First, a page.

Blood and Wine
Jack Nicholson stars as an adulterous wine dealer turned jewel thief. If you can't show people in decent occupations to start with, at least make 'em thieves and adulterers.

Turbo: A Power Rangers Movie
Don't know what the early-childhood-exposure-to-cartoon-violence people are saying about this one, but we saw Good versus Evil clash on the magical island of Muiranthias with no break for cocktail time. That's enough for us.

Tractors on Parade
A rarely seen 1955 foreign documentary, produced in the former Soviet Union. At a time when vodka consumption was epidemic in that country, the makers of this movie declined to show any alcohol use whatsoever -- even in the scene of workers relaxing after a hard day on the job. Noteworthy for its documentation of the link between high productivity, human happiness and a healthy lifestyle. Here's one that deserves to be dug out of the archives and resurrected in big screen back-and-white glory!

And now we present...

The Will Hays Code Award
for All-time Best Director!

Named for the activist lawyer who put an end to all sorts of things in the movies. Lace lingerie, the improper depiction of drinking, May West's off-colour jokes, and overly-glamorous bad guys were out when Hays was in. His film production code, though gradually eroded, ruled the editing rooms of Hollywoodfor decades.

The winners are ...

Leni Riefenstahl!

Leni could always be counted on to celebrate the body beautiful, and neither rain nor snow nor the rise of any particular regime could keep her from her appointed task! A pioneering woman of the cinema, she appreciated healthy human specimens irrespective of race or culture.She didn't allow herself to be distracted by whatever might be happening in the outside world, and her films don't celebrate alcohol. That's the ticket! A shame about all that Nazi stuff.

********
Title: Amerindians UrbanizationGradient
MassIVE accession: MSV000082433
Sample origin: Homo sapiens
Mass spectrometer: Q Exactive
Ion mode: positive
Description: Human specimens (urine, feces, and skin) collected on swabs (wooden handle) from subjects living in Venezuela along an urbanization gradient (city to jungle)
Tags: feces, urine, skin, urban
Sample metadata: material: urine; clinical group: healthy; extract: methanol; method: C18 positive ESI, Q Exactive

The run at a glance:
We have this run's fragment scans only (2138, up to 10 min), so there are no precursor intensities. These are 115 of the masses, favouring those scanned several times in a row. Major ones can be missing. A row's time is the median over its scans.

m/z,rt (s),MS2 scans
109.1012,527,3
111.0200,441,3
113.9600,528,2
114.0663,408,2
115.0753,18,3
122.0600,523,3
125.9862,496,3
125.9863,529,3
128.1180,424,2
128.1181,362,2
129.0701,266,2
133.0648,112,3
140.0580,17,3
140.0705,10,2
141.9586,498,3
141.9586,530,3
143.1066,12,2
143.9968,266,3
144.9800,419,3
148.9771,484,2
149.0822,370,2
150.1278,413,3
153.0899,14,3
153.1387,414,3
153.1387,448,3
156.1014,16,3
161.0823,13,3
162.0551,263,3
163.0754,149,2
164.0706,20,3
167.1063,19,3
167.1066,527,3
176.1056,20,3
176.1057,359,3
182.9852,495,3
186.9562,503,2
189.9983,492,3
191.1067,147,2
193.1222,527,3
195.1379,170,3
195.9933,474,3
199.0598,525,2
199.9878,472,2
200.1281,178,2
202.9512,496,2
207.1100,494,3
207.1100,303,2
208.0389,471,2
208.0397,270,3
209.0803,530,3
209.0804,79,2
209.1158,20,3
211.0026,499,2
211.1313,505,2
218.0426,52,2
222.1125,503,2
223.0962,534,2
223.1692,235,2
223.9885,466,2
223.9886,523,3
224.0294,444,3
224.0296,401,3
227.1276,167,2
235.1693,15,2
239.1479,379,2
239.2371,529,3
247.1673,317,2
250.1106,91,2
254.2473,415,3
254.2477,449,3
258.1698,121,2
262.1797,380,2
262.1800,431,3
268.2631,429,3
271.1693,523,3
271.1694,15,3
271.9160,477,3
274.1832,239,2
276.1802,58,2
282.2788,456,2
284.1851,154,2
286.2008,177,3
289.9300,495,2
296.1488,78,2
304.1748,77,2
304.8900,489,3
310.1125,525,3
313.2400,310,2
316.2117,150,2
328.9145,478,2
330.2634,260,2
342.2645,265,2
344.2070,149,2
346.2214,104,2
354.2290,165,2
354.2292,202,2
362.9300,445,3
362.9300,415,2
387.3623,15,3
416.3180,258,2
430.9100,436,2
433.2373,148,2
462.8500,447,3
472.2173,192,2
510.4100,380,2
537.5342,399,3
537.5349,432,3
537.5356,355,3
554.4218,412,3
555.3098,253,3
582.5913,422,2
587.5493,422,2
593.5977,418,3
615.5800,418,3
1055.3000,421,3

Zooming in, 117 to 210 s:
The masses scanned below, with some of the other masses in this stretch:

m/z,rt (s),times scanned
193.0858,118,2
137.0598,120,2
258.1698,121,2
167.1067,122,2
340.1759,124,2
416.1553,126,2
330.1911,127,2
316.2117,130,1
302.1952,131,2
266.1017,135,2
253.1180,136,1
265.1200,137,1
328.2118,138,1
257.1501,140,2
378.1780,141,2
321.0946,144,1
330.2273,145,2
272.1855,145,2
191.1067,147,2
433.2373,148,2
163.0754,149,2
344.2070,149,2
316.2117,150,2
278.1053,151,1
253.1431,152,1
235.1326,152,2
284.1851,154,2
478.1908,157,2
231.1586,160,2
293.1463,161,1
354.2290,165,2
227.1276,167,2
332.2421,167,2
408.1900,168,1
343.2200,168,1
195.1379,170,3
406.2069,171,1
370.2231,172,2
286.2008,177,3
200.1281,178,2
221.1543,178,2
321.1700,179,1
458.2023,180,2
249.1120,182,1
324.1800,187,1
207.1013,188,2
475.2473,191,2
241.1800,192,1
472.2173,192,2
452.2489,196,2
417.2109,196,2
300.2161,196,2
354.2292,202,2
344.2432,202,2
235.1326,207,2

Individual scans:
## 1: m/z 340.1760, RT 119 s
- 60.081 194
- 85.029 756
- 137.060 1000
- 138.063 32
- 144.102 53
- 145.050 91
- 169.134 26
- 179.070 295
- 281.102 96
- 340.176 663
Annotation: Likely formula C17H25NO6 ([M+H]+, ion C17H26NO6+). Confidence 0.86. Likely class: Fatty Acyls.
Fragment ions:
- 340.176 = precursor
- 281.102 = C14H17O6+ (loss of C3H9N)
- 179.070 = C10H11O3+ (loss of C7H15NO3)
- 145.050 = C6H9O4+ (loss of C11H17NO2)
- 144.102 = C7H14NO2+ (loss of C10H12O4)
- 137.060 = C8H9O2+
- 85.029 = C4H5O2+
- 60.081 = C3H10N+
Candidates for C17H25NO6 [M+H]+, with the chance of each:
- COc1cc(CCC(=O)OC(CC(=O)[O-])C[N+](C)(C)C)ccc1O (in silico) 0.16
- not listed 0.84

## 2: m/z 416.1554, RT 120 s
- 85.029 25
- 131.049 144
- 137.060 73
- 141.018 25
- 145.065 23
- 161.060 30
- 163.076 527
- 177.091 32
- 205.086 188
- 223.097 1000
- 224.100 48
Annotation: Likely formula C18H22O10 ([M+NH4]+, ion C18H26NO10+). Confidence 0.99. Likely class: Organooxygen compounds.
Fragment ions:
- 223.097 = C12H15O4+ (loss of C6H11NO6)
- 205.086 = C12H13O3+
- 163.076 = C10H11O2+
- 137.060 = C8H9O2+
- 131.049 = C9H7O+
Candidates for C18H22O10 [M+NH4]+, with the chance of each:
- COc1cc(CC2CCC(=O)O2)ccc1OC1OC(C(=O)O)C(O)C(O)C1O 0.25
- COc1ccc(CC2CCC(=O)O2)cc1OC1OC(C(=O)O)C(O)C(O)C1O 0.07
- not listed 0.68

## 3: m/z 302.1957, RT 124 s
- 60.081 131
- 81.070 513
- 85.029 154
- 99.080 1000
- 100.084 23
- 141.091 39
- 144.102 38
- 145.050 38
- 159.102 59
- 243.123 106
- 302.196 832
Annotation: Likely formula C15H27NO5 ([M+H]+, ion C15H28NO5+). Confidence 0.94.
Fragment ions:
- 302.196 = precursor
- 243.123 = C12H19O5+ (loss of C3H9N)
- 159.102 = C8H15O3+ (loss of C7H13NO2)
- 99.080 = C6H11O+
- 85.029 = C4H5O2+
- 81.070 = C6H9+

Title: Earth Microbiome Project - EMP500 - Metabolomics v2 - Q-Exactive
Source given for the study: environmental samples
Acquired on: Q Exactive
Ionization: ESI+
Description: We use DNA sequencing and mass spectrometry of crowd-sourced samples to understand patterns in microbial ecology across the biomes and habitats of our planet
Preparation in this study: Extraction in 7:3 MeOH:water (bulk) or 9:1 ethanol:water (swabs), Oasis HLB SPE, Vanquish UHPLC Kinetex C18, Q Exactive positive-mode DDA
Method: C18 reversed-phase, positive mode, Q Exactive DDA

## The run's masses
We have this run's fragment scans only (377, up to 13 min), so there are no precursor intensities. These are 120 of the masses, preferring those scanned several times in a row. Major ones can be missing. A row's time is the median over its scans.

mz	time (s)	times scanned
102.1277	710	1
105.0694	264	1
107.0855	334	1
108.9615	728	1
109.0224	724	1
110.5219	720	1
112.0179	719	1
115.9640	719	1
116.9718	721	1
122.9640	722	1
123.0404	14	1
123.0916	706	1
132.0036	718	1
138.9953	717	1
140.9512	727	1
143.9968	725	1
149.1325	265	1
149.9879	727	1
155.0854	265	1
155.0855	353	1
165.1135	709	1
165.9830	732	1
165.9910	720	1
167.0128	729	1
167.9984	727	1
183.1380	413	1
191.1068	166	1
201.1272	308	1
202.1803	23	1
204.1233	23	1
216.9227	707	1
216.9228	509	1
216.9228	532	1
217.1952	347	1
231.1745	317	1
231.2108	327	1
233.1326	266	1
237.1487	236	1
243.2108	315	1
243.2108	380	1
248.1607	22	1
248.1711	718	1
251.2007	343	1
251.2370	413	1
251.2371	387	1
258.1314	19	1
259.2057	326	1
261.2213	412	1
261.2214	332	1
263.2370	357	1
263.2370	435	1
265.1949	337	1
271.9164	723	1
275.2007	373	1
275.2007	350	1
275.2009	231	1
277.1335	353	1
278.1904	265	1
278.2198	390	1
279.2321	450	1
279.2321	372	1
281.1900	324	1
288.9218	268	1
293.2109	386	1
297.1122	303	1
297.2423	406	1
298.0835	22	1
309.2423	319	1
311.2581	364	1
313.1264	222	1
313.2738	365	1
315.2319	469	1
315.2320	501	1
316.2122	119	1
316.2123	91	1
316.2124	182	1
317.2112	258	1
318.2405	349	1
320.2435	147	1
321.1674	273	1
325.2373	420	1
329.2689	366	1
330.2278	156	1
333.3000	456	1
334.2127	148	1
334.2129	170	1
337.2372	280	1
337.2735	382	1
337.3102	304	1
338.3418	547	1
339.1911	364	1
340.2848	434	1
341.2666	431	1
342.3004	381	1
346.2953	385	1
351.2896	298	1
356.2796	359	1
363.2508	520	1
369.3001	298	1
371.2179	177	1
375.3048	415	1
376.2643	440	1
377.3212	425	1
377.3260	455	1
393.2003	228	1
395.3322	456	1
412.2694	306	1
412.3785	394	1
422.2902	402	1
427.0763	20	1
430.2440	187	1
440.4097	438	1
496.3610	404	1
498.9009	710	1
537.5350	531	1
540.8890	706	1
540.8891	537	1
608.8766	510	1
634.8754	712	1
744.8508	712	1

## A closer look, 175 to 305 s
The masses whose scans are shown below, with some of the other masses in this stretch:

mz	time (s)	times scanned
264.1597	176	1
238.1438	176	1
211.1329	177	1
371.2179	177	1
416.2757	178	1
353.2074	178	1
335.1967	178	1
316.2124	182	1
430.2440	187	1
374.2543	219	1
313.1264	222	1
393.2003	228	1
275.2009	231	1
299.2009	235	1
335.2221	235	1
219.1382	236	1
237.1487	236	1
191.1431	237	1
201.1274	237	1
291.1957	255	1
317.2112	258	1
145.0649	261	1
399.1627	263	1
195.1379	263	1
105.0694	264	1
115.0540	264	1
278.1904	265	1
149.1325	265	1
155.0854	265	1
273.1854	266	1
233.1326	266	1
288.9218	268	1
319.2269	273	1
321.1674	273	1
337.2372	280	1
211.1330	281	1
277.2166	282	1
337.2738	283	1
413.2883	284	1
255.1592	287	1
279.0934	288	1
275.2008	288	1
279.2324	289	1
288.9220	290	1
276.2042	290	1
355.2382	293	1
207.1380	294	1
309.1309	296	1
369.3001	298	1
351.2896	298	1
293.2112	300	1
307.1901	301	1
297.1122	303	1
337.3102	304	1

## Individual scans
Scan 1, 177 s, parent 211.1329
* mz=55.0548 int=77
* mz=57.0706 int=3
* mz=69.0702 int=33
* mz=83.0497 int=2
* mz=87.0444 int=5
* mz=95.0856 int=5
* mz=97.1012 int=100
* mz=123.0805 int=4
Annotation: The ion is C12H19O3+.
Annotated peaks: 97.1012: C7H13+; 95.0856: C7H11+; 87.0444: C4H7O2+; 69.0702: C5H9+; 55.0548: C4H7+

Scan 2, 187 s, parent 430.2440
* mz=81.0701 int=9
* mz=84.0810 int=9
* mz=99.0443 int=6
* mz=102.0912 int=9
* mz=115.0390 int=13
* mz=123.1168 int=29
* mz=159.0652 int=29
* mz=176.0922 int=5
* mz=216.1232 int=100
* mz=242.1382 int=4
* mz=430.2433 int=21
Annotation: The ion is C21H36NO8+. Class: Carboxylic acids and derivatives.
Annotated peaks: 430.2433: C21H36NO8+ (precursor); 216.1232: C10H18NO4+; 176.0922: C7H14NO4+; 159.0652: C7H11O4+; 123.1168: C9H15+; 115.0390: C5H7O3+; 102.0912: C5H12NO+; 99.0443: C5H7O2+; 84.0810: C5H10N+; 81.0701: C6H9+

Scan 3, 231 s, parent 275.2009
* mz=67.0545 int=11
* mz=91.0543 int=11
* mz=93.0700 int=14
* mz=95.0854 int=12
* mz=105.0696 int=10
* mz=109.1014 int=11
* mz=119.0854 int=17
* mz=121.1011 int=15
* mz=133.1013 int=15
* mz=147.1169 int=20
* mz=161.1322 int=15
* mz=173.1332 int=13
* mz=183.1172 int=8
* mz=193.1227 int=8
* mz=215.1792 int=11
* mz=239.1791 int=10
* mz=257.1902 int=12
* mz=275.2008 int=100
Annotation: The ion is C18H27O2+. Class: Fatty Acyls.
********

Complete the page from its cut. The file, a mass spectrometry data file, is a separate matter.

Walt Disney!

Did Snow White, Sleeping Beauty or Annette Funicello need liquor to be cool or attract the boys" Not when Walt was alive.

The Merchant of Death Award for Worst Director

Our picks for top all-time celluloid shills for the alcohol industry ....

Federico Fellini

Drinking, drinking, drinking -- that's all they ever seem to do in the so-called classics directed by this supposed genius of the cinematic world. We're not suckered in by the moral relativists who say that Fellini reflected his era, or "cultural" arguments that he simply reflected European customs ofconsumption. Couldn't he have emigrated, and found a better cultural model to immortalize" As to the notion that there was something "artistic" about his strange, dreamy vision of the world -- well, we suspect the man was simply drunk.

Busby Berkeley

King of the jazz age musicals, Berkeley went in for movies with drinking, dancing and music, ad nauseam. His concoctions were a socially destructive defiance of the spirit and intention of the 18th amendment to the U.S. Constitution. Have a look at the big number that closes his musical 42nd Street. A drunken homicide unfolds before us, while Dick Powell and Ruby Keeler just keep on tap-dancing! A testament to the need for government regulation to emphasize healthy norms not only in real life -- but in the entertainment industry, too. Let's learn a lesson from history.